The first legislative step in turning over 611 Green Bay Road to Itasca-based M&R Development is on the books, now that Wilmette village trustees have approved the contract between M&R and Wilmette.
If all goes as both parties hope, plans for the project, a six-story, planned unit development with 94-98 luxury apartments and 7,000 square feet of ground floor retail space, will get all municipal approvals by the end of June next year and construction can start with a 2016 opening target.
Development representative Anthony Russo Jr. was in the audience Sept. 23 when Wilmette trustees approved the contract. He told board members interested in what type of retail he would bring to Wilmette that a restaurant could conceivably eventually open there.
Even before the contract was signed, M&R has been onsite, beginning its 90-day, due diligence period as early as possible, Village Manager Tim Frenzer said. Six to nine months of public hearings will now follow, first at the appearance review and zoning board of appeals level and then back at the board level.
Frenzer emphasized the need Wilmette’s recent boom in downtown business has for more downtown residents to keep it booming: “The sale of 611 Green Bay is the first step in that part of the process.”
During his presentation, Frenzer reviewed 611 Green Bay’s bumpy history, from the 2005 closure of the old Wil-Shore Ford dealership there, to the village’s 2011 acquisition of it, after one failed development plan led to a lawsuit against the village and, ultimately, the purchase agreement.
He mentioned Wilmette’s first, unsuccessful, attempt to sell 611 Green Bay – to Lexington Homes LLC in 2012 – only by stating that the current deal with M&R would succeed where the Lexington agreement failed, because M&R is satisfied to develop on that property.
Lexington officials stalled repeatedly while they unsuccessfully tried to buy up more adjacent properties, until an exasperated board refused to give them any more contract extensions, and they let the deal lapse this past February.
During his presentation of the contract, Frenzer noted the $4.1 sales price that more than effectively recoups Wilmette’s own $3.67 million purchase of the property back in 2011.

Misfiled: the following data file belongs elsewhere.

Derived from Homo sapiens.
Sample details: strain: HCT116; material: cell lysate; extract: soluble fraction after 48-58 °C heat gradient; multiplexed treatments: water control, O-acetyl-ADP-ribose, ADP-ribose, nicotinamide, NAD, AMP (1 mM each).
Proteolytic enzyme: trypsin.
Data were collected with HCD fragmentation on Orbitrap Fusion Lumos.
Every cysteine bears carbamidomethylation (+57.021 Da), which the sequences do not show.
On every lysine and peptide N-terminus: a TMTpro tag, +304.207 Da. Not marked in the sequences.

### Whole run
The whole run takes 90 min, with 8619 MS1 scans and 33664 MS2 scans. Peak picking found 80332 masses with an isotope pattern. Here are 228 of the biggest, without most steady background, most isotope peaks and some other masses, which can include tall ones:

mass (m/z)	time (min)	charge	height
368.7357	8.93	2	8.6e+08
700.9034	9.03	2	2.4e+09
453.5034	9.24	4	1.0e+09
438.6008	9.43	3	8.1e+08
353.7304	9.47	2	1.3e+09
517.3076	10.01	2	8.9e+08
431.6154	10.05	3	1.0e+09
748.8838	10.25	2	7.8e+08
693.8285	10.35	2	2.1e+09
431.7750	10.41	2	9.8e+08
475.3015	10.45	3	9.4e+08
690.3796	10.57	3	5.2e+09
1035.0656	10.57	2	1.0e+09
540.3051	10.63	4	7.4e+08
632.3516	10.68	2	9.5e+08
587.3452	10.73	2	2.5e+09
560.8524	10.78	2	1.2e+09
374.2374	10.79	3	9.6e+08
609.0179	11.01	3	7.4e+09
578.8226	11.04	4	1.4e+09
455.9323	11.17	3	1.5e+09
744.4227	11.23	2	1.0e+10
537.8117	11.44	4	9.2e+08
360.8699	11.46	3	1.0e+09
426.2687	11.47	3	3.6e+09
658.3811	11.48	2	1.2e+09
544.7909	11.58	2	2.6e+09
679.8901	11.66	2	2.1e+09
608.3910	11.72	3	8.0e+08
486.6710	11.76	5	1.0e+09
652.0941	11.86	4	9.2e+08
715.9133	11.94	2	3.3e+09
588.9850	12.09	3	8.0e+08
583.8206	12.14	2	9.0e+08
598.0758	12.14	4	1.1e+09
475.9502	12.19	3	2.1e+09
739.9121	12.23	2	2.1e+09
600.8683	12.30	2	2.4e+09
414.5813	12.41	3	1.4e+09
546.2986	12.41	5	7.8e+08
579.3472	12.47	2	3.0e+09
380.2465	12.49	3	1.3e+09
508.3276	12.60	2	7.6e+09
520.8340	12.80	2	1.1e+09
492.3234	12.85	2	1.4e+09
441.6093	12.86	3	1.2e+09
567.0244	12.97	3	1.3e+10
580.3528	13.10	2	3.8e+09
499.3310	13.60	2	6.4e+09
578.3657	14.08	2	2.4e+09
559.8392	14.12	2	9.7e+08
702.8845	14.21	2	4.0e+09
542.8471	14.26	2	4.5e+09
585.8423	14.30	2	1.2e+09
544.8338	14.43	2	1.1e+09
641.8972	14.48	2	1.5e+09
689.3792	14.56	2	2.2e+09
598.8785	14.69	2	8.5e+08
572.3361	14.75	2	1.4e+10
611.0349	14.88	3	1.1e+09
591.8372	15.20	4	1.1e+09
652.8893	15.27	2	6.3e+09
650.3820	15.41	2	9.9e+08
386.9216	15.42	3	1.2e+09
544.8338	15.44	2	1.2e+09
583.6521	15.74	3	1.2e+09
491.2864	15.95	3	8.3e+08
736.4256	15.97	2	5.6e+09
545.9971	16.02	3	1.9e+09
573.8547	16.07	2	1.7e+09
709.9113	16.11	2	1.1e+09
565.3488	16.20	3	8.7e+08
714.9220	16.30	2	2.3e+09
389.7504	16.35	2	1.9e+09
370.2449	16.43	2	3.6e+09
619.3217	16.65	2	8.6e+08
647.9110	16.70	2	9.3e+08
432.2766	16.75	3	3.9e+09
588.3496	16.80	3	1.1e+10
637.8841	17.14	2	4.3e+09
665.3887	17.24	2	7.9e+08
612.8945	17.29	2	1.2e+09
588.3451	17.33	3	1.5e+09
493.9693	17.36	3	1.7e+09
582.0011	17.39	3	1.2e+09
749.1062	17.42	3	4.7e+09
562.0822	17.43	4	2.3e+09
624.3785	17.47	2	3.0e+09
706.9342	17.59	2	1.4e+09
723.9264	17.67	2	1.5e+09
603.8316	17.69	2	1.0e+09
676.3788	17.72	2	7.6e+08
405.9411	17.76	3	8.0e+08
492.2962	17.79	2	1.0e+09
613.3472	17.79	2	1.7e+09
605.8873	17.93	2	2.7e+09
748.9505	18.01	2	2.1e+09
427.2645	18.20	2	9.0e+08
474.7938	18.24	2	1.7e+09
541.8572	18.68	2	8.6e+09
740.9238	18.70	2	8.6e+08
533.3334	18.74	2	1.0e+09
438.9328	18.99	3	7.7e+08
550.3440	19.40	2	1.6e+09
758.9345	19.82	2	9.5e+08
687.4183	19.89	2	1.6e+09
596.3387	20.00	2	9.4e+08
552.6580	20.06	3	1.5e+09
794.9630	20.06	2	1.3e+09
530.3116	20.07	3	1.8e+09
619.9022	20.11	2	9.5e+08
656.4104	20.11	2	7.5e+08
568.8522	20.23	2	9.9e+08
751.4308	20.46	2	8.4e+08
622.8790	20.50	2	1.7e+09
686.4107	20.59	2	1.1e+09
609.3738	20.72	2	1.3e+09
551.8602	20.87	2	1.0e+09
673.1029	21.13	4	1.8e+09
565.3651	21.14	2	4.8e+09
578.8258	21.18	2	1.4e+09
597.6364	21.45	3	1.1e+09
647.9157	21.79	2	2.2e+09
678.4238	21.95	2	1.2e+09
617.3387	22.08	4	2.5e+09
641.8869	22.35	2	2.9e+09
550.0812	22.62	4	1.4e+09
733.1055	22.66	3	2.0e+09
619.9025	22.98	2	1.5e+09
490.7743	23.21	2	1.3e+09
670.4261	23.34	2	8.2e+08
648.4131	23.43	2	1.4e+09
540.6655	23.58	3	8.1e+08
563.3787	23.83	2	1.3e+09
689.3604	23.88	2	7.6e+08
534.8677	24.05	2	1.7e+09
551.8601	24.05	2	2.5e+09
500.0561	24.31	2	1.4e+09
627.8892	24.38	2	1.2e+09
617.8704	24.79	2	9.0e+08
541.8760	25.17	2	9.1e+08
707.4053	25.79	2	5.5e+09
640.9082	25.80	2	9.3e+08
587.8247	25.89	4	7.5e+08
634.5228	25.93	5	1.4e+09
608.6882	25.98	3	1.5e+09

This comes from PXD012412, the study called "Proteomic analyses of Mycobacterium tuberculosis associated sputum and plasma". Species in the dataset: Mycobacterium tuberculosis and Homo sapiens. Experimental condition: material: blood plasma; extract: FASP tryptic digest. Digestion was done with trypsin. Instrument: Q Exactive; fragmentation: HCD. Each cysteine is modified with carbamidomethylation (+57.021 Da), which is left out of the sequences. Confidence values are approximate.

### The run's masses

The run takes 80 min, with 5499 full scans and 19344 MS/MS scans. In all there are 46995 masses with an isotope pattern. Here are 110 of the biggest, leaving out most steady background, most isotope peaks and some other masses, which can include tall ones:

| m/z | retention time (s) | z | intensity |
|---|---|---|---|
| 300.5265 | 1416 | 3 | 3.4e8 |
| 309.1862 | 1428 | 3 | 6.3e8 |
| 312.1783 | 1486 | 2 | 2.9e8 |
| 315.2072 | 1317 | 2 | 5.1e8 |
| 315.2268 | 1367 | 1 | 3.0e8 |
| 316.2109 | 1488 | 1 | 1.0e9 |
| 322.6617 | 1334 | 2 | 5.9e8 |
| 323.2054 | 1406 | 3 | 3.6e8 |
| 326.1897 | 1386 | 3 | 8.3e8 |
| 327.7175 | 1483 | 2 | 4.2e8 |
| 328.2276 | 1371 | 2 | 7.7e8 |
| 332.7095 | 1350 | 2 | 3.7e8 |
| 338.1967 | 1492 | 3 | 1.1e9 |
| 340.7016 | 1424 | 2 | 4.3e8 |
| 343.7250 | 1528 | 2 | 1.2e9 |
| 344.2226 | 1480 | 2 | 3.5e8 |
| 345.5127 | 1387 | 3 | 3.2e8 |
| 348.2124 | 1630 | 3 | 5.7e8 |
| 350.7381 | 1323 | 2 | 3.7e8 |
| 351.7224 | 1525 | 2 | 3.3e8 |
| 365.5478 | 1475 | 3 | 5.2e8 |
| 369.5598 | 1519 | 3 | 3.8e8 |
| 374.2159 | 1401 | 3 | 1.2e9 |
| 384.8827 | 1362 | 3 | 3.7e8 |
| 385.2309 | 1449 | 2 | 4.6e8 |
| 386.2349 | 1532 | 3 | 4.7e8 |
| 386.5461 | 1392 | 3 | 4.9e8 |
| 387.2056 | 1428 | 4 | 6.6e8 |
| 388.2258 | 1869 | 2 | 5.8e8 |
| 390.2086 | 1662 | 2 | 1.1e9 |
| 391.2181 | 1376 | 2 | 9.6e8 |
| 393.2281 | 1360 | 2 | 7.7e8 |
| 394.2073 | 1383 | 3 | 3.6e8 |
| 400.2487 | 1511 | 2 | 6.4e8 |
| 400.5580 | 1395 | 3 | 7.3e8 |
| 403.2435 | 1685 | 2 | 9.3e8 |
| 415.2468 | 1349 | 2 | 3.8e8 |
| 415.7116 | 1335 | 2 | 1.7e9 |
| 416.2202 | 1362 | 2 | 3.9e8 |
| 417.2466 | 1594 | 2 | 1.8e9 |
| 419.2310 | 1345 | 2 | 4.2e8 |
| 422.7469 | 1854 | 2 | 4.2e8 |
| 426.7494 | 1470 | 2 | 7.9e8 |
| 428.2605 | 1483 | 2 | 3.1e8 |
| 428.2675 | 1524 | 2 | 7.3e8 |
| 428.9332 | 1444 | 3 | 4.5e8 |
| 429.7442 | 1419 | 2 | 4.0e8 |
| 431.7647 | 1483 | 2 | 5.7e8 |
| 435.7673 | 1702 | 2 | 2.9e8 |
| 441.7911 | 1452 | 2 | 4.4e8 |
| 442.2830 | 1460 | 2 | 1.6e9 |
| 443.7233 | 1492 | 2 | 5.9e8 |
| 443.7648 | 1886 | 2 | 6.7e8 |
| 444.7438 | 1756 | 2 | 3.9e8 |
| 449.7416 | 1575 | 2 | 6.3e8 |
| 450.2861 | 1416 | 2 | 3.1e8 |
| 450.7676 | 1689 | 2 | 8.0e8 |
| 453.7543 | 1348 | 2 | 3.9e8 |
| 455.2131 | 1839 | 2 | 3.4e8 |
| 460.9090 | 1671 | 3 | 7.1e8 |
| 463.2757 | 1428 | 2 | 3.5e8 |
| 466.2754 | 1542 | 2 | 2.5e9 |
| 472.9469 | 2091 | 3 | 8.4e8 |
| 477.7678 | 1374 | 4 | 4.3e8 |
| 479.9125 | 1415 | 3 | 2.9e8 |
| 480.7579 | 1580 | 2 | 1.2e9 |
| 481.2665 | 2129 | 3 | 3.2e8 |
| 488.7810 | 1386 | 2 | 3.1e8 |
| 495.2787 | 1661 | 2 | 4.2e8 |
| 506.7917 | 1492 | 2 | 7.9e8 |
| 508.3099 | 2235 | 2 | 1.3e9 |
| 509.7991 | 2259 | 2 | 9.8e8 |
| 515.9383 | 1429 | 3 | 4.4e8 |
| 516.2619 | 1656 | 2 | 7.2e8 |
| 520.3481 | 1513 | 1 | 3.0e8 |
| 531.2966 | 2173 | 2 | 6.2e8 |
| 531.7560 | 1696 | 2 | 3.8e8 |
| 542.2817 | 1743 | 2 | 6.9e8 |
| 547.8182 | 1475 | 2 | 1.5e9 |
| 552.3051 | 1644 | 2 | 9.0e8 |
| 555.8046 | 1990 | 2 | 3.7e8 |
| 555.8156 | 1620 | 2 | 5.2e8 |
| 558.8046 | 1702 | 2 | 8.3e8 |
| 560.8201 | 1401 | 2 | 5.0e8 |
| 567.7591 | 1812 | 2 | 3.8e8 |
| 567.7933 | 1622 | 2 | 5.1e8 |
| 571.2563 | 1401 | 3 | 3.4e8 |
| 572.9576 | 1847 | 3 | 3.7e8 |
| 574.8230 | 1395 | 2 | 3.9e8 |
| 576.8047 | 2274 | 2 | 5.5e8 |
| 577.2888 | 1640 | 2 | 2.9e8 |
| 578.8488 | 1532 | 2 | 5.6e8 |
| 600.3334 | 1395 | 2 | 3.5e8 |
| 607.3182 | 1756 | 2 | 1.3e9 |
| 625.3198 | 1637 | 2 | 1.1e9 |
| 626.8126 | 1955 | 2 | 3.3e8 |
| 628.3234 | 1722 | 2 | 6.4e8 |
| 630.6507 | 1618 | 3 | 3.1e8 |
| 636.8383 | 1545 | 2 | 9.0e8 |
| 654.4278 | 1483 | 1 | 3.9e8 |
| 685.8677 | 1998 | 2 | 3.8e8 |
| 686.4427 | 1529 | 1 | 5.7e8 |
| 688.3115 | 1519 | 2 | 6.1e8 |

Frenzer highlighted M&R’s $80,000 donation to the village’s housing support program, which he said was a larger net amount than the company paid to Evanston for its recent project there, he said.
He also said the project would fill what he said was Wilmette’s real housing shortage – luxury rentals.
“Most all of the rental properties in the village are all to the lower-moderate” end of the scale Frenzer said, before promising that M&R’s partments “will be the one and only higher-end rental property in the area from Wilmette to Highland Park along Green Bay Road.”
His comments were indirectly disputed minutes later by Gail Schechter, one of several housing advocates who who turned out to continue their lobbying campaign for M&R to actually add affordable units to its plan.
Quoting census and other housing studies, Schechter said Wilmette’s rental stock has declined from 16 to 12 percent of the village’s total, or about 225 units, in 10 years.
The percentage of rental units considered affordable, defined as units that could be rented by people making 60 percent of the median area income, has dropped from 5.5 percent in 2004, to just over 4 percent now, she said.
However Schechter and other speakers, including Wilmette residents Spencer Cowan and Ellen McManus, uniformly thanked Russo for providing the $80,000. Schechter also urged the company to consider looking for tax credit discounts available from the state for providing some type of affordable housing.
Trustee Cameron Krueger, who helped lead the village board’s decision to end its own municipal affordable housing program in favor of one funded completely by charitable donations also thanked M&R, saying the donation was “unnecessary but welcome and appropriate.”
It should, he said pointedly, provide a jumpstart to the private fundraising effort, allowing people “to vote with their pocketbooks” to support affordable housing.